Misclassifying workers as independent contractors rather than employees is a costly mistake.  Among the many issues arising from misclassification is potential liability under federal and state minimum wage and overtime laws.  As the laws continue to change and develop, so do the risks to contracting entities.

Federal Changes

On January 6, 2021, the United States

On Friday, October, 29, 2021, the Department of Labor (DOL) issued a final rule regarding how to determine which tipped employees may receive a “tip credit” in lieu of receiving the full minimum wage directly from the employer. The new rule restores the “80/20” rule rescinded under President Trump, requiring employers to pay employees at

On September 1, 2021, Massachusetts Attorney General Maura Healey approved two versions of a ballot initiative (version 1, version 2) concerning the relationship between app-based drivers (such as those who transport passengers or deliver food) and the companies with which they contract. If passed, the ballot initiative will enact the Relationship Between

1. Introduction

If you have hourly employees that earn bonuses, commissions, or other performance payments, this article is for you.

Properly compensating such employees is often not as simple as paying “time and a half” or “double-time” for qualifying hours.  Rather, federal law, and the laws of many states, require employers to “recalculate” overtime rates

California law generally requires employers to pay non-exempt employees a premium of one hour of pay for non-compliant meal and rest periods. Employers have typically paid such premiums by using the employees’ standard hourly rates. A new California Supreme Court decision requires employers to pay premiums at a higher rate when employees receive nondiscretionary compensation.

On May 25, 2021, both houses of the Illinois General Assembly approved an amendment to the State’s Wage Payment and Collection Act (“the Act”).  The change would require employers who violate the Act to pay damages of 5% of the amount of any underpayment of wages, compensation, or wage supplements for each month following the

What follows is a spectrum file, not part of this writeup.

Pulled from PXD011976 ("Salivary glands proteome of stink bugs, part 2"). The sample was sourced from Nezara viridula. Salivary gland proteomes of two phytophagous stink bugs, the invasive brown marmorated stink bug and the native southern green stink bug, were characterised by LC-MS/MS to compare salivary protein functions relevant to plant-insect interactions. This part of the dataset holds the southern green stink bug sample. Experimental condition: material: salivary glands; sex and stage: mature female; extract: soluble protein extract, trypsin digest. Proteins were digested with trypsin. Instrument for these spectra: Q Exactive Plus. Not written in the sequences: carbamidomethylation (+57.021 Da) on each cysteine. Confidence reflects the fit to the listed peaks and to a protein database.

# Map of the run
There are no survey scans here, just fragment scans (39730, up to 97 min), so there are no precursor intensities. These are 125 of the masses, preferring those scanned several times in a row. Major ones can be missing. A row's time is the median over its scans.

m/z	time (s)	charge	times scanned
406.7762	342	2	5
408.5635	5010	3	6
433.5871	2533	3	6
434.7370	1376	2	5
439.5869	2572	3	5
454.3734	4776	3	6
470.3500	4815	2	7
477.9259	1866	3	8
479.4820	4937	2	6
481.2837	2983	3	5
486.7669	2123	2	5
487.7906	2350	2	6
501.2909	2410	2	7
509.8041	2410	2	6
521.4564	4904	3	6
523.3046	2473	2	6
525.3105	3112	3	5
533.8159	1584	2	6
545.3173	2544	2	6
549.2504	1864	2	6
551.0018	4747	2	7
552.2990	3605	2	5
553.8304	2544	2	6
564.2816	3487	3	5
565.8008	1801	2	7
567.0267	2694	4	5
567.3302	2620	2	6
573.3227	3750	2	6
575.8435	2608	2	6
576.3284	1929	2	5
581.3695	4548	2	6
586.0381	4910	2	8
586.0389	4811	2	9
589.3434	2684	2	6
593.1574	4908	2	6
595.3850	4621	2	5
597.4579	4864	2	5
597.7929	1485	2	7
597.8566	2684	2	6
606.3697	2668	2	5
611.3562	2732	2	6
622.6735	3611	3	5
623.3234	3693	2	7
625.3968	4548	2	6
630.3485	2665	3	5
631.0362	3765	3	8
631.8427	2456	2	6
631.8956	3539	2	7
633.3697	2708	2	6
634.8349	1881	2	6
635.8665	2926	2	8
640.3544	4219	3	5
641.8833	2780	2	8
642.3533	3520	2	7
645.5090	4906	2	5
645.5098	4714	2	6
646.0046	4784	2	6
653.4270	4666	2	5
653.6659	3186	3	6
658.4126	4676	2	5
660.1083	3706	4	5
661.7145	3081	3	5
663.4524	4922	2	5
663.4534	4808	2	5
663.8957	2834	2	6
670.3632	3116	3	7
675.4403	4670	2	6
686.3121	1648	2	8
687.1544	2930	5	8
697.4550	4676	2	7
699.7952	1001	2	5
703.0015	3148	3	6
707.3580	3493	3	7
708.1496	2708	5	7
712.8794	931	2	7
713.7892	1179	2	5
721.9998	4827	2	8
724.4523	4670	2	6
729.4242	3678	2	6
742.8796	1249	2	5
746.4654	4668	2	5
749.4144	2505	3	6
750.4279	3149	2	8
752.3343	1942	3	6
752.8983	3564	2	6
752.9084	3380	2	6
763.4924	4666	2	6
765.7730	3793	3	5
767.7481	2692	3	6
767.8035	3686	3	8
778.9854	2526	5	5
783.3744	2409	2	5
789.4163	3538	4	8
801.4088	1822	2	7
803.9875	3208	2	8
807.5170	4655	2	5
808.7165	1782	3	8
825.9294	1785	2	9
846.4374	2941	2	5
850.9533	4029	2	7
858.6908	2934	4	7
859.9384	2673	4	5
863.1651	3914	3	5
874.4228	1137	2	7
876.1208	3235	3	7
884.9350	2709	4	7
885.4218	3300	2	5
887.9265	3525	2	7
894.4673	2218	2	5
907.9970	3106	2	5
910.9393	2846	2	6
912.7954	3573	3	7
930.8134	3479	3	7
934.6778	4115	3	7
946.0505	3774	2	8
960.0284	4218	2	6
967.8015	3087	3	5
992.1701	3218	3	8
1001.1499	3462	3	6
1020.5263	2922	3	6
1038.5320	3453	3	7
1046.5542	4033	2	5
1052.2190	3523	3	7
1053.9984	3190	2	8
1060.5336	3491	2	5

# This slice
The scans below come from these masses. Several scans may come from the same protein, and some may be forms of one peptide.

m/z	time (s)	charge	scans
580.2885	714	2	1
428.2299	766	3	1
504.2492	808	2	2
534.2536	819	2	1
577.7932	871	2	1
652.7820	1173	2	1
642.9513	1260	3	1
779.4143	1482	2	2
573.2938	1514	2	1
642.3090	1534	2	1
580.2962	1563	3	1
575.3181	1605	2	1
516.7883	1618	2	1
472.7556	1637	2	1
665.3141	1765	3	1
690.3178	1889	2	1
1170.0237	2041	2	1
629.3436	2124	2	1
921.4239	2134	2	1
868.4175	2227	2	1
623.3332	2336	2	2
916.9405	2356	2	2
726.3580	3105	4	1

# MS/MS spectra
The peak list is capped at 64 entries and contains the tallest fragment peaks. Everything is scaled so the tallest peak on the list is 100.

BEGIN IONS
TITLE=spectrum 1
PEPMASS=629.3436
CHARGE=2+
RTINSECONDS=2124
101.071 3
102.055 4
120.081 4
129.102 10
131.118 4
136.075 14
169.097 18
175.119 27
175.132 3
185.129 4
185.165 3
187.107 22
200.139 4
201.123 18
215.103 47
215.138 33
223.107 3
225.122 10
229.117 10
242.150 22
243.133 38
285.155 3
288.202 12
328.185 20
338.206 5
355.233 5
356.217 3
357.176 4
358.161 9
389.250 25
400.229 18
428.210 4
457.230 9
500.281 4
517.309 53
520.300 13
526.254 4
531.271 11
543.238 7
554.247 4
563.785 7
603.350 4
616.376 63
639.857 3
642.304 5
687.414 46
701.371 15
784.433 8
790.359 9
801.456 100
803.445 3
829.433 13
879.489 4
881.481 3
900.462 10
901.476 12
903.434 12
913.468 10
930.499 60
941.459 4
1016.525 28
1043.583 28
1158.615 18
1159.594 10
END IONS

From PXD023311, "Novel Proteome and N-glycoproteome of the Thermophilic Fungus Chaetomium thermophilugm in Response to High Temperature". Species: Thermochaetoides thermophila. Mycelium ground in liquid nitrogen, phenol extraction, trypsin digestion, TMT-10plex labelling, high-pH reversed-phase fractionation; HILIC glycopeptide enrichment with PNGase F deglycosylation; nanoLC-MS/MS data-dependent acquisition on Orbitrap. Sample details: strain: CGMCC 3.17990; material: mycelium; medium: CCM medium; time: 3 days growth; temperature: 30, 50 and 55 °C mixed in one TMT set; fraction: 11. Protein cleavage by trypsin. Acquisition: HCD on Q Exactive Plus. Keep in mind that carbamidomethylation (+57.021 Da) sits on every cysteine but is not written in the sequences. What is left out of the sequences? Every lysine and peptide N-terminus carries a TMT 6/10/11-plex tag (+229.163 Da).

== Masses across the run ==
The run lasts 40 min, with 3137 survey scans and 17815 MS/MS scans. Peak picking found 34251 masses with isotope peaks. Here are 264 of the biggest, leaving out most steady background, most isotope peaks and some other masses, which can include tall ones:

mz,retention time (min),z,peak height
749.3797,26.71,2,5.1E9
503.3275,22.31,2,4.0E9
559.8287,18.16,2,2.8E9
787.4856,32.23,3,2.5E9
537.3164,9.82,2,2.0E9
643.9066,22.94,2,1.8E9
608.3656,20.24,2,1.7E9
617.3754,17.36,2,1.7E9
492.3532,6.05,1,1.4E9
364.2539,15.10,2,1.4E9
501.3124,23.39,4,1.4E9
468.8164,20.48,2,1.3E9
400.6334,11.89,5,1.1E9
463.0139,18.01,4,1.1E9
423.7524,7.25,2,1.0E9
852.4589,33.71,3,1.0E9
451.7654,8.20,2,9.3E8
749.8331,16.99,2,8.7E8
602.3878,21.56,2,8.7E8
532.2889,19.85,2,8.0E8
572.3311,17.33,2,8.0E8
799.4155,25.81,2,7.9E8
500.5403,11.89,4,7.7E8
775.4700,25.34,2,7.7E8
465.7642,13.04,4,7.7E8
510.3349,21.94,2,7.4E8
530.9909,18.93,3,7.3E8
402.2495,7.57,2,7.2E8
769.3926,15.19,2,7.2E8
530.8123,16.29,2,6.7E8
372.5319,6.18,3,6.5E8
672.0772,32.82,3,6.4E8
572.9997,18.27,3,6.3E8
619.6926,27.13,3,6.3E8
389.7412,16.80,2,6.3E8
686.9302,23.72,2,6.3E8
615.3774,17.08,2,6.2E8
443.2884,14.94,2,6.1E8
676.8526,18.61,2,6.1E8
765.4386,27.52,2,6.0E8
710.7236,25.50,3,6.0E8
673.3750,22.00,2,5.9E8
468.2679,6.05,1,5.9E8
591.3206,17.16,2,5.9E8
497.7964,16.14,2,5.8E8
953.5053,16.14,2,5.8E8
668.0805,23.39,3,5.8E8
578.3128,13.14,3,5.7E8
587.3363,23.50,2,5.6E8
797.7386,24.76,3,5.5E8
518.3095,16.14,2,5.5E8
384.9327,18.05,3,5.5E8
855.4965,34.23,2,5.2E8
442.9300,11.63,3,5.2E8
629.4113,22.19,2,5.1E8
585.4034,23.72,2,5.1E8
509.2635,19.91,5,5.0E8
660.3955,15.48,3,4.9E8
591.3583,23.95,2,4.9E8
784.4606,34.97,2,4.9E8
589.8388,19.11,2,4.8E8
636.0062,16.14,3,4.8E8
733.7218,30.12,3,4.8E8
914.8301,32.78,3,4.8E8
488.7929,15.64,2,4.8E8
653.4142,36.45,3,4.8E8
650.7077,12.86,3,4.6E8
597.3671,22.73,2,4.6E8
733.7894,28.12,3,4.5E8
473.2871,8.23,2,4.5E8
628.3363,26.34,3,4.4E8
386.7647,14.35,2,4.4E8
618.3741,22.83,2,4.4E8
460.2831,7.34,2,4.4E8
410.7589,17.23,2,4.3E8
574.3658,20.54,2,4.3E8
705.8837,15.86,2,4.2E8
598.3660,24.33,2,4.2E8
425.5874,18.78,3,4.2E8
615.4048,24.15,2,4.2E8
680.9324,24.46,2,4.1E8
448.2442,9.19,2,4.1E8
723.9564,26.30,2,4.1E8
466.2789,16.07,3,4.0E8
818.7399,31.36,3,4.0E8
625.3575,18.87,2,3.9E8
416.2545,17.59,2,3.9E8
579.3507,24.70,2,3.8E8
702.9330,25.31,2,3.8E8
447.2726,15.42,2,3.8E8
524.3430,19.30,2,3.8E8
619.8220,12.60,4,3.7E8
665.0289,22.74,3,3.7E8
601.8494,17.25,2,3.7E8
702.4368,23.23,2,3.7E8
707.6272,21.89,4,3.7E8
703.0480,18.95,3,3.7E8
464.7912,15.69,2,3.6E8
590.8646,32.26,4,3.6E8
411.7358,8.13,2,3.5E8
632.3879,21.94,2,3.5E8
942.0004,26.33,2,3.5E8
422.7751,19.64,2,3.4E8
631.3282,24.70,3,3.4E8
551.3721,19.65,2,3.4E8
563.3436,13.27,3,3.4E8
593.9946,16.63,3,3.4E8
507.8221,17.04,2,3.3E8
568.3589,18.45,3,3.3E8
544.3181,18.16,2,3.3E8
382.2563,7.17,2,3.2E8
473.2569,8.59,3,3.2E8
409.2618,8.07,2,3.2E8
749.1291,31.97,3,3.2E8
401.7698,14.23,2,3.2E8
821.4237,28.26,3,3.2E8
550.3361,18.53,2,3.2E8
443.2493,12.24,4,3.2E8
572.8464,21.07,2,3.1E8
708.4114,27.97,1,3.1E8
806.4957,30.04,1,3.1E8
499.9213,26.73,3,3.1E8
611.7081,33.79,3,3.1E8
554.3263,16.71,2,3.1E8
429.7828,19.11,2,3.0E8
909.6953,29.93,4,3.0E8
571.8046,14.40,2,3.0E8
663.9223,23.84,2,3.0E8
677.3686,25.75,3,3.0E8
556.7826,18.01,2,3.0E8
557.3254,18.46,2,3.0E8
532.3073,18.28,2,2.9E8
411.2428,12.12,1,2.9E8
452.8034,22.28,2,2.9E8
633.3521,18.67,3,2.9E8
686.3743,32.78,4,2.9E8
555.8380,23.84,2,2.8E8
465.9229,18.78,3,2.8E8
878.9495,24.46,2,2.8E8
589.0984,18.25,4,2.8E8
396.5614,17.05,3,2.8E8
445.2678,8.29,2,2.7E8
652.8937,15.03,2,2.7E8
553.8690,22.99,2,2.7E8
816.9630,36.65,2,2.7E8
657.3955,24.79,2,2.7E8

For more than 80 years, federal law has provided a general right to premium pay for working overtime hours, originally just for covered employees, then later for employees of covered enterprises.  The laws of more than 30 states contain a comparable requirement, though in some instances differing in the particulars.

This presumptive right to the

I had planned to focus this month’s installment of “Time Is Money” on the practice of rounding timeclock entries, addressing the history behind the practice as well as factors that make rounding today a riskier proposition than it used to be.  Then, while reviewing our previous writings on the subject, I came across my colleague

A sometimes-overlooked requirement for classifying an employee as exempt from overtime is that, with limited exceptions, the employee must be paid on a “salary basis.” [1] Indeed, when employers fail to pay their exempt employees on a salary basis, they may be subject to lawsuits alleging exempt misclassification. As such, properly paying employees on a

As part of a “third wave” of executive orders, on January 22, 2021, President Biden issued an executive order instructing the Director of the U.S. Office of Personnel Management to “provide a report to the President with recommendations to promote a $15/hour minimum wage for Federal employees.”  The Biden Administration announced via a Fact Sheet